Reproducing fine-art designs on garments requires some careful decision making about how the images are captured and separated.
On the other hand, if the artwork was created with very smooth, airbrushed gradients, then it will probably need the subtlety of traditional halftones so that the graduated fades and shadowy effects can be recreated with the most precision and the image won’t look flattened or choppy (see the sidebar on page 25). A challenging style of artwork to recreate in screen printing is a pen and ink drawing with watercolor accents. The reason that watercolor poses such a challenge is that the soft blending and graduations in the imagery are very hard to duplicate without experiencing hue shifts and dot gain. The piece that was separated for this article consisted of a pen and ink design that was illustrated for a wildlife collection (Figure 1). The client wanted this image to be printed on several different colors of shirts which added to the complexity.
How is the work captured for reproduction on the computer?
The largest issue with the capturing or scanning of fine artwork usually comes to the screen printer from digital files supplied by the client. Client-supplied work can be very poor in resolution, lighting, and/or clarity. If this is the case, the first step is to always try to get an original scan or high-quality photo of the artwork. Few frustrations are greater than unhappy clients who bring in the original, low-quality work after you’ve done the printing and say that the shirts look completely different. They usually aren’t any happier knowing that the art matches the poor quality of their image.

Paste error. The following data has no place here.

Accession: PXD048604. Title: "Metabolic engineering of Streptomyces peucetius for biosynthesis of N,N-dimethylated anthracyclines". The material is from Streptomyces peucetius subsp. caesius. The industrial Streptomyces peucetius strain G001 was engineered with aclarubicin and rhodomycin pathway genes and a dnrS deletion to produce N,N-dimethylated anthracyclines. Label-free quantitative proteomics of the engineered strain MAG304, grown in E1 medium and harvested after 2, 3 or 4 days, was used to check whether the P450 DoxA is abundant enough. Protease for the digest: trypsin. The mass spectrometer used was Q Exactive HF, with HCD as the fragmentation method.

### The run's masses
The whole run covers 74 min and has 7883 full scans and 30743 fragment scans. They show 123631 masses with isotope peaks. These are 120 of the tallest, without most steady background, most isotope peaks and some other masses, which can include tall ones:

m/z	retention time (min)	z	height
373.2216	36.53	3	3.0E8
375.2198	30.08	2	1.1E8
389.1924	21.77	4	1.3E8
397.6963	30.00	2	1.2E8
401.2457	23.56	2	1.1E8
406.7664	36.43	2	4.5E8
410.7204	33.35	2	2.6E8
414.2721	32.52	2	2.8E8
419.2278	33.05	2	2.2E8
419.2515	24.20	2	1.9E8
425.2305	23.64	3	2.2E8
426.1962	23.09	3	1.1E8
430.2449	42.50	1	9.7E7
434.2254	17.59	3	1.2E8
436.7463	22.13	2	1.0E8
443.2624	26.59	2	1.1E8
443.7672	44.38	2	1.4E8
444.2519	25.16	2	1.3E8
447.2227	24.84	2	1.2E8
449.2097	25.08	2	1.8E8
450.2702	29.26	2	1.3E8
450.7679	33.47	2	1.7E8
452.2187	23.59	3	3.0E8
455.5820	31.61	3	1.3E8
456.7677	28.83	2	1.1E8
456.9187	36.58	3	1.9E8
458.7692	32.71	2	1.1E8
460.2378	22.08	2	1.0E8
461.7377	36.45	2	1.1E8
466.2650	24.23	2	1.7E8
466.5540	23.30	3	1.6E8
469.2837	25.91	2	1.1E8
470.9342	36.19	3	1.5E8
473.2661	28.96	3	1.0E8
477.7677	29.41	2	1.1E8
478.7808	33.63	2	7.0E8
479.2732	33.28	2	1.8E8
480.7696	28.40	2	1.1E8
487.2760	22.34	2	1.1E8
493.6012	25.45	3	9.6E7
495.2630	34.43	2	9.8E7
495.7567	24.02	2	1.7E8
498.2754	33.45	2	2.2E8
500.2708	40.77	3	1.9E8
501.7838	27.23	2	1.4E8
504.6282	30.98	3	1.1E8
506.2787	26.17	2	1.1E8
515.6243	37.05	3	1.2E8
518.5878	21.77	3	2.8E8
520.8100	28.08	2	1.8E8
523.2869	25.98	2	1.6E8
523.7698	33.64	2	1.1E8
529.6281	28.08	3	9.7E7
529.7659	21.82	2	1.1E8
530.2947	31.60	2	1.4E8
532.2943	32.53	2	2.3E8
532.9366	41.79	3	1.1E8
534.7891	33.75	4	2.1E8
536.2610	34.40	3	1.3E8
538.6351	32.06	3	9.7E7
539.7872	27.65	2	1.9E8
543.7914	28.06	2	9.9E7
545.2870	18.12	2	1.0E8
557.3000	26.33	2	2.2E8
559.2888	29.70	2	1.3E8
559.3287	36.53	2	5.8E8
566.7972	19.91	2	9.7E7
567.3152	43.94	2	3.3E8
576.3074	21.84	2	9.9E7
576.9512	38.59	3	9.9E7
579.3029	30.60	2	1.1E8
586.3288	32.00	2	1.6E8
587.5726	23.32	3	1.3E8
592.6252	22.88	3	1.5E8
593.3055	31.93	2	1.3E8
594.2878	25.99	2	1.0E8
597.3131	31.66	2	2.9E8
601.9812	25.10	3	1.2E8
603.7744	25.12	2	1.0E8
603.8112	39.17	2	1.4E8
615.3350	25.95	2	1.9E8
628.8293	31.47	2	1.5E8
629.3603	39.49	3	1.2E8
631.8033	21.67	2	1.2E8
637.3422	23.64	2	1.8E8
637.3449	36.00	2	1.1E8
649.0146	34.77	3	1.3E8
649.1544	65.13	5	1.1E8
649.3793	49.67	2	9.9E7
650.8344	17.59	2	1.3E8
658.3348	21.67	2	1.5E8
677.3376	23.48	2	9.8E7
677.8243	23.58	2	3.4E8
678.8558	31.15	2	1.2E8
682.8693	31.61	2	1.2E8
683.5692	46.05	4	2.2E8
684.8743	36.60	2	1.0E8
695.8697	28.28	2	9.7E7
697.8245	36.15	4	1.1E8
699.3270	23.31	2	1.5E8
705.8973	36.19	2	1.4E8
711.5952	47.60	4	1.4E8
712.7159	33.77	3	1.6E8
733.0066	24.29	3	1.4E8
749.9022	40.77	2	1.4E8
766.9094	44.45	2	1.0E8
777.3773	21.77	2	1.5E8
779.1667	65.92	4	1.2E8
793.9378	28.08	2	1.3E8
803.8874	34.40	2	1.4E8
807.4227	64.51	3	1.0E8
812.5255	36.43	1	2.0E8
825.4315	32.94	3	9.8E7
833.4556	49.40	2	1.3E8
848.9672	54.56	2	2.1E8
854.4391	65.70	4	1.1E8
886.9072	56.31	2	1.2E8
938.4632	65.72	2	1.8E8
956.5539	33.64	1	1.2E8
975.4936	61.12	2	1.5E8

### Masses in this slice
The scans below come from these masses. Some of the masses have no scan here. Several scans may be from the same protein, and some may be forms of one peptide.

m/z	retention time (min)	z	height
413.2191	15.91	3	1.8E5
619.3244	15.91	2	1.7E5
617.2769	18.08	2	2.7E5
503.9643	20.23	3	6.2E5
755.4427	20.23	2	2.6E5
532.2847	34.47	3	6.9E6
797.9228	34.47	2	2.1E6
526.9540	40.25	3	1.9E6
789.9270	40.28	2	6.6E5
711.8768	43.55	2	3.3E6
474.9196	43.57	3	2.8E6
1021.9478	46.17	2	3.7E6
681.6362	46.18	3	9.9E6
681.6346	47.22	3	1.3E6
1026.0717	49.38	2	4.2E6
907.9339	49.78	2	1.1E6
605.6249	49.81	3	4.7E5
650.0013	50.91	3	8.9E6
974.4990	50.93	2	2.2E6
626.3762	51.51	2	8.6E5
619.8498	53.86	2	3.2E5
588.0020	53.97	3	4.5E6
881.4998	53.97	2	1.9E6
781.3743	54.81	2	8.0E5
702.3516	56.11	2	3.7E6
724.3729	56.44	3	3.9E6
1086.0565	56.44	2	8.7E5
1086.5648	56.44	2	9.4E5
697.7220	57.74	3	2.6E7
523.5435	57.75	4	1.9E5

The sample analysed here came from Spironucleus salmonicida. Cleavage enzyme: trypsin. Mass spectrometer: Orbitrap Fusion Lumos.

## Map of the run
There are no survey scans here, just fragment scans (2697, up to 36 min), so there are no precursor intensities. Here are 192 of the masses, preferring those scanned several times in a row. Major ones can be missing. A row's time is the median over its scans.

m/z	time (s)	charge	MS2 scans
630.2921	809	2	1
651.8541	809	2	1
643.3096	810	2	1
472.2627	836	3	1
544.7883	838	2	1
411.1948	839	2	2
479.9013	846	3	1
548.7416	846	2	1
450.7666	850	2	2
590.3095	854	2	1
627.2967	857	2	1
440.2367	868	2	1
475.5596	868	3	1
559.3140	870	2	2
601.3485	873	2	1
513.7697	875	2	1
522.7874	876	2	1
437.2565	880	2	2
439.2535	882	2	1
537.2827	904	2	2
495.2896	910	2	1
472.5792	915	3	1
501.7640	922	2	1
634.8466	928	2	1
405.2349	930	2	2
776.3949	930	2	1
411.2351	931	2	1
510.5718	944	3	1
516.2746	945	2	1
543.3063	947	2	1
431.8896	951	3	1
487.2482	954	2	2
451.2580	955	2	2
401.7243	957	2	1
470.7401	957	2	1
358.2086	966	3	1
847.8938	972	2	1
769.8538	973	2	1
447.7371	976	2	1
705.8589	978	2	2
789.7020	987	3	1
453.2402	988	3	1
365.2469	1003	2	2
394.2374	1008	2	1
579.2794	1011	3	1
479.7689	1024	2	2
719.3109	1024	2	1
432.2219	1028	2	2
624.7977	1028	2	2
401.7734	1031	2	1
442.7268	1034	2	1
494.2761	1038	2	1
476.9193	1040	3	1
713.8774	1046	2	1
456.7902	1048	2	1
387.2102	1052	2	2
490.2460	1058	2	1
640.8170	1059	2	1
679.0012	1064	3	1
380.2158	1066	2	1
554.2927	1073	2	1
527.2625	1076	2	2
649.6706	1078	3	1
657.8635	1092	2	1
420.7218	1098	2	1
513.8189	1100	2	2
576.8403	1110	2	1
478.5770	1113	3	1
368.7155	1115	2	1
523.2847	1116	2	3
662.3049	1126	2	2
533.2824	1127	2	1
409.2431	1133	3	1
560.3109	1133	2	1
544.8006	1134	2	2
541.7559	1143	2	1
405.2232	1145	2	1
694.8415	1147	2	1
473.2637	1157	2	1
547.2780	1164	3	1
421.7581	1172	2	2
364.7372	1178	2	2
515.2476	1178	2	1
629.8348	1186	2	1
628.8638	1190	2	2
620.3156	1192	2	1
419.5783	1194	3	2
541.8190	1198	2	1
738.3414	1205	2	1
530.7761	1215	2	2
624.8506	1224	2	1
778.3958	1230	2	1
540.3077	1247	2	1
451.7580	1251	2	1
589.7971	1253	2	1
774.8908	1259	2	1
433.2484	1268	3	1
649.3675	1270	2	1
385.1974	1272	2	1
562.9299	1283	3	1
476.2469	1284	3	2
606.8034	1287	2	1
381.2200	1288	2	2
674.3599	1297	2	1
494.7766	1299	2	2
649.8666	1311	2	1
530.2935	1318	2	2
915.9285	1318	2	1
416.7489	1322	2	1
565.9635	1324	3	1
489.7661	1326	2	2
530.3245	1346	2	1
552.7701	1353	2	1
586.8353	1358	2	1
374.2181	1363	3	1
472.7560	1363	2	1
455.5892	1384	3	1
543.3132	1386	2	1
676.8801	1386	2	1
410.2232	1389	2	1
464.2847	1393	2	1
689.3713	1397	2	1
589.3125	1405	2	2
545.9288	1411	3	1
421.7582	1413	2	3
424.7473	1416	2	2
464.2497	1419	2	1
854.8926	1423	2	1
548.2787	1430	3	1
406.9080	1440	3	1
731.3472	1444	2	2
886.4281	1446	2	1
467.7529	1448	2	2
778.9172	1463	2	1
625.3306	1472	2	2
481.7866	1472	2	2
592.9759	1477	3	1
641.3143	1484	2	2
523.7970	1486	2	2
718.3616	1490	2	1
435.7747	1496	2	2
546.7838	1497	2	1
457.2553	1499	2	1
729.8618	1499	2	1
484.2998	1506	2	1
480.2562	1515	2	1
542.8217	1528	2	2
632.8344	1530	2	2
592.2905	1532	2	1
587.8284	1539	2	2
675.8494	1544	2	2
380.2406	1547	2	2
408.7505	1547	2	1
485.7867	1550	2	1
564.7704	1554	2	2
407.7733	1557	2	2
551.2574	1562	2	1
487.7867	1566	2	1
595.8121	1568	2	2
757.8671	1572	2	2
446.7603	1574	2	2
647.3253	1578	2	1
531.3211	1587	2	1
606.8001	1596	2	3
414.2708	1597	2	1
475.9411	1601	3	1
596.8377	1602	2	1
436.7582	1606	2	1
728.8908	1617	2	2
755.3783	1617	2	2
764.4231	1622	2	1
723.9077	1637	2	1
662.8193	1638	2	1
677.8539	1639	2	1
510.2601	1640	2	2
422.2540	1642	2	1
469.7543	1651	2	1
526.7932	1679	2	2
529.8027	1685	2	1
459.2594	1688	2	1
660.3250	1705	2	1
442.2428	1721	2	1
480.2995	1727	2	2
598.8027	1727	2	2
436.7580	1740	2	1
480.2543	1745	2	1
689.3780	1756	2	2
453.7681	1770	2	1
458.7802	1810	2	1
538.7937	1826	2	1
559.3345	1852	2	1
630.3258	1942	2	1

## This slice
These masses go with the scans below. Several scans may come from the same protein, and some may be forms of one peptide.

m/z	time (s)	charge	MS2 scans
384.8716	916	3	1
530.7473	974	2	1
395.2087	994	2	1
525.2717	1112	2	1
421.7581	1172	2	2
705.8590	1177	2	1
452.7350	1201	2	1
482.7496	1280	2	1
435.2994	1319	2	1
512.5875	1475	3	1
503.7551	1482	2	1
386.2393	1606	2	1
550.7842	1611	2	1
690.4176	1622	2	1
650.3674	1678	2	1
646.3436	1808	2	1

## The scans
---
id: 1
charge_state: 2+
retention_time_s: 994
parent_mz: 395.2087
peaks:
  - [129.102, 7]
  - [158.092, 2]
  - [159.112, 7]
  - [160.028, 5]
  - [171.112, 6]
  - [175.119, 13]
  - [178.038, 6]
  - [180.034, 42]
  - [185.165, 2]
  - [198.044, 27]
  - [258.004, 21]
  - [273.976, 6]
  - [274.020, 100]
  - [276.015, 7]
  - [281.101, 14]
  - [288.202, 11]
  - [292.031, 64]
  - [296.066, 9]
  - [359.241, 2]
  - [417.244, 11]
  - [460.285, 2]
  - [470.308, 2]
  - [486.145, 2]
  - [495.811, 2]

Another common issue is art that’s too large to fit onto a scanner. The choice at this point can be to scan and tile the image together or to set up a photo box and do a shoot of it. If you end up having to photograph artwork for reproduction, consult a pro if possible and rent or acquire some good lighting because it’ll make all the difference.
What’ll the final shirt look like?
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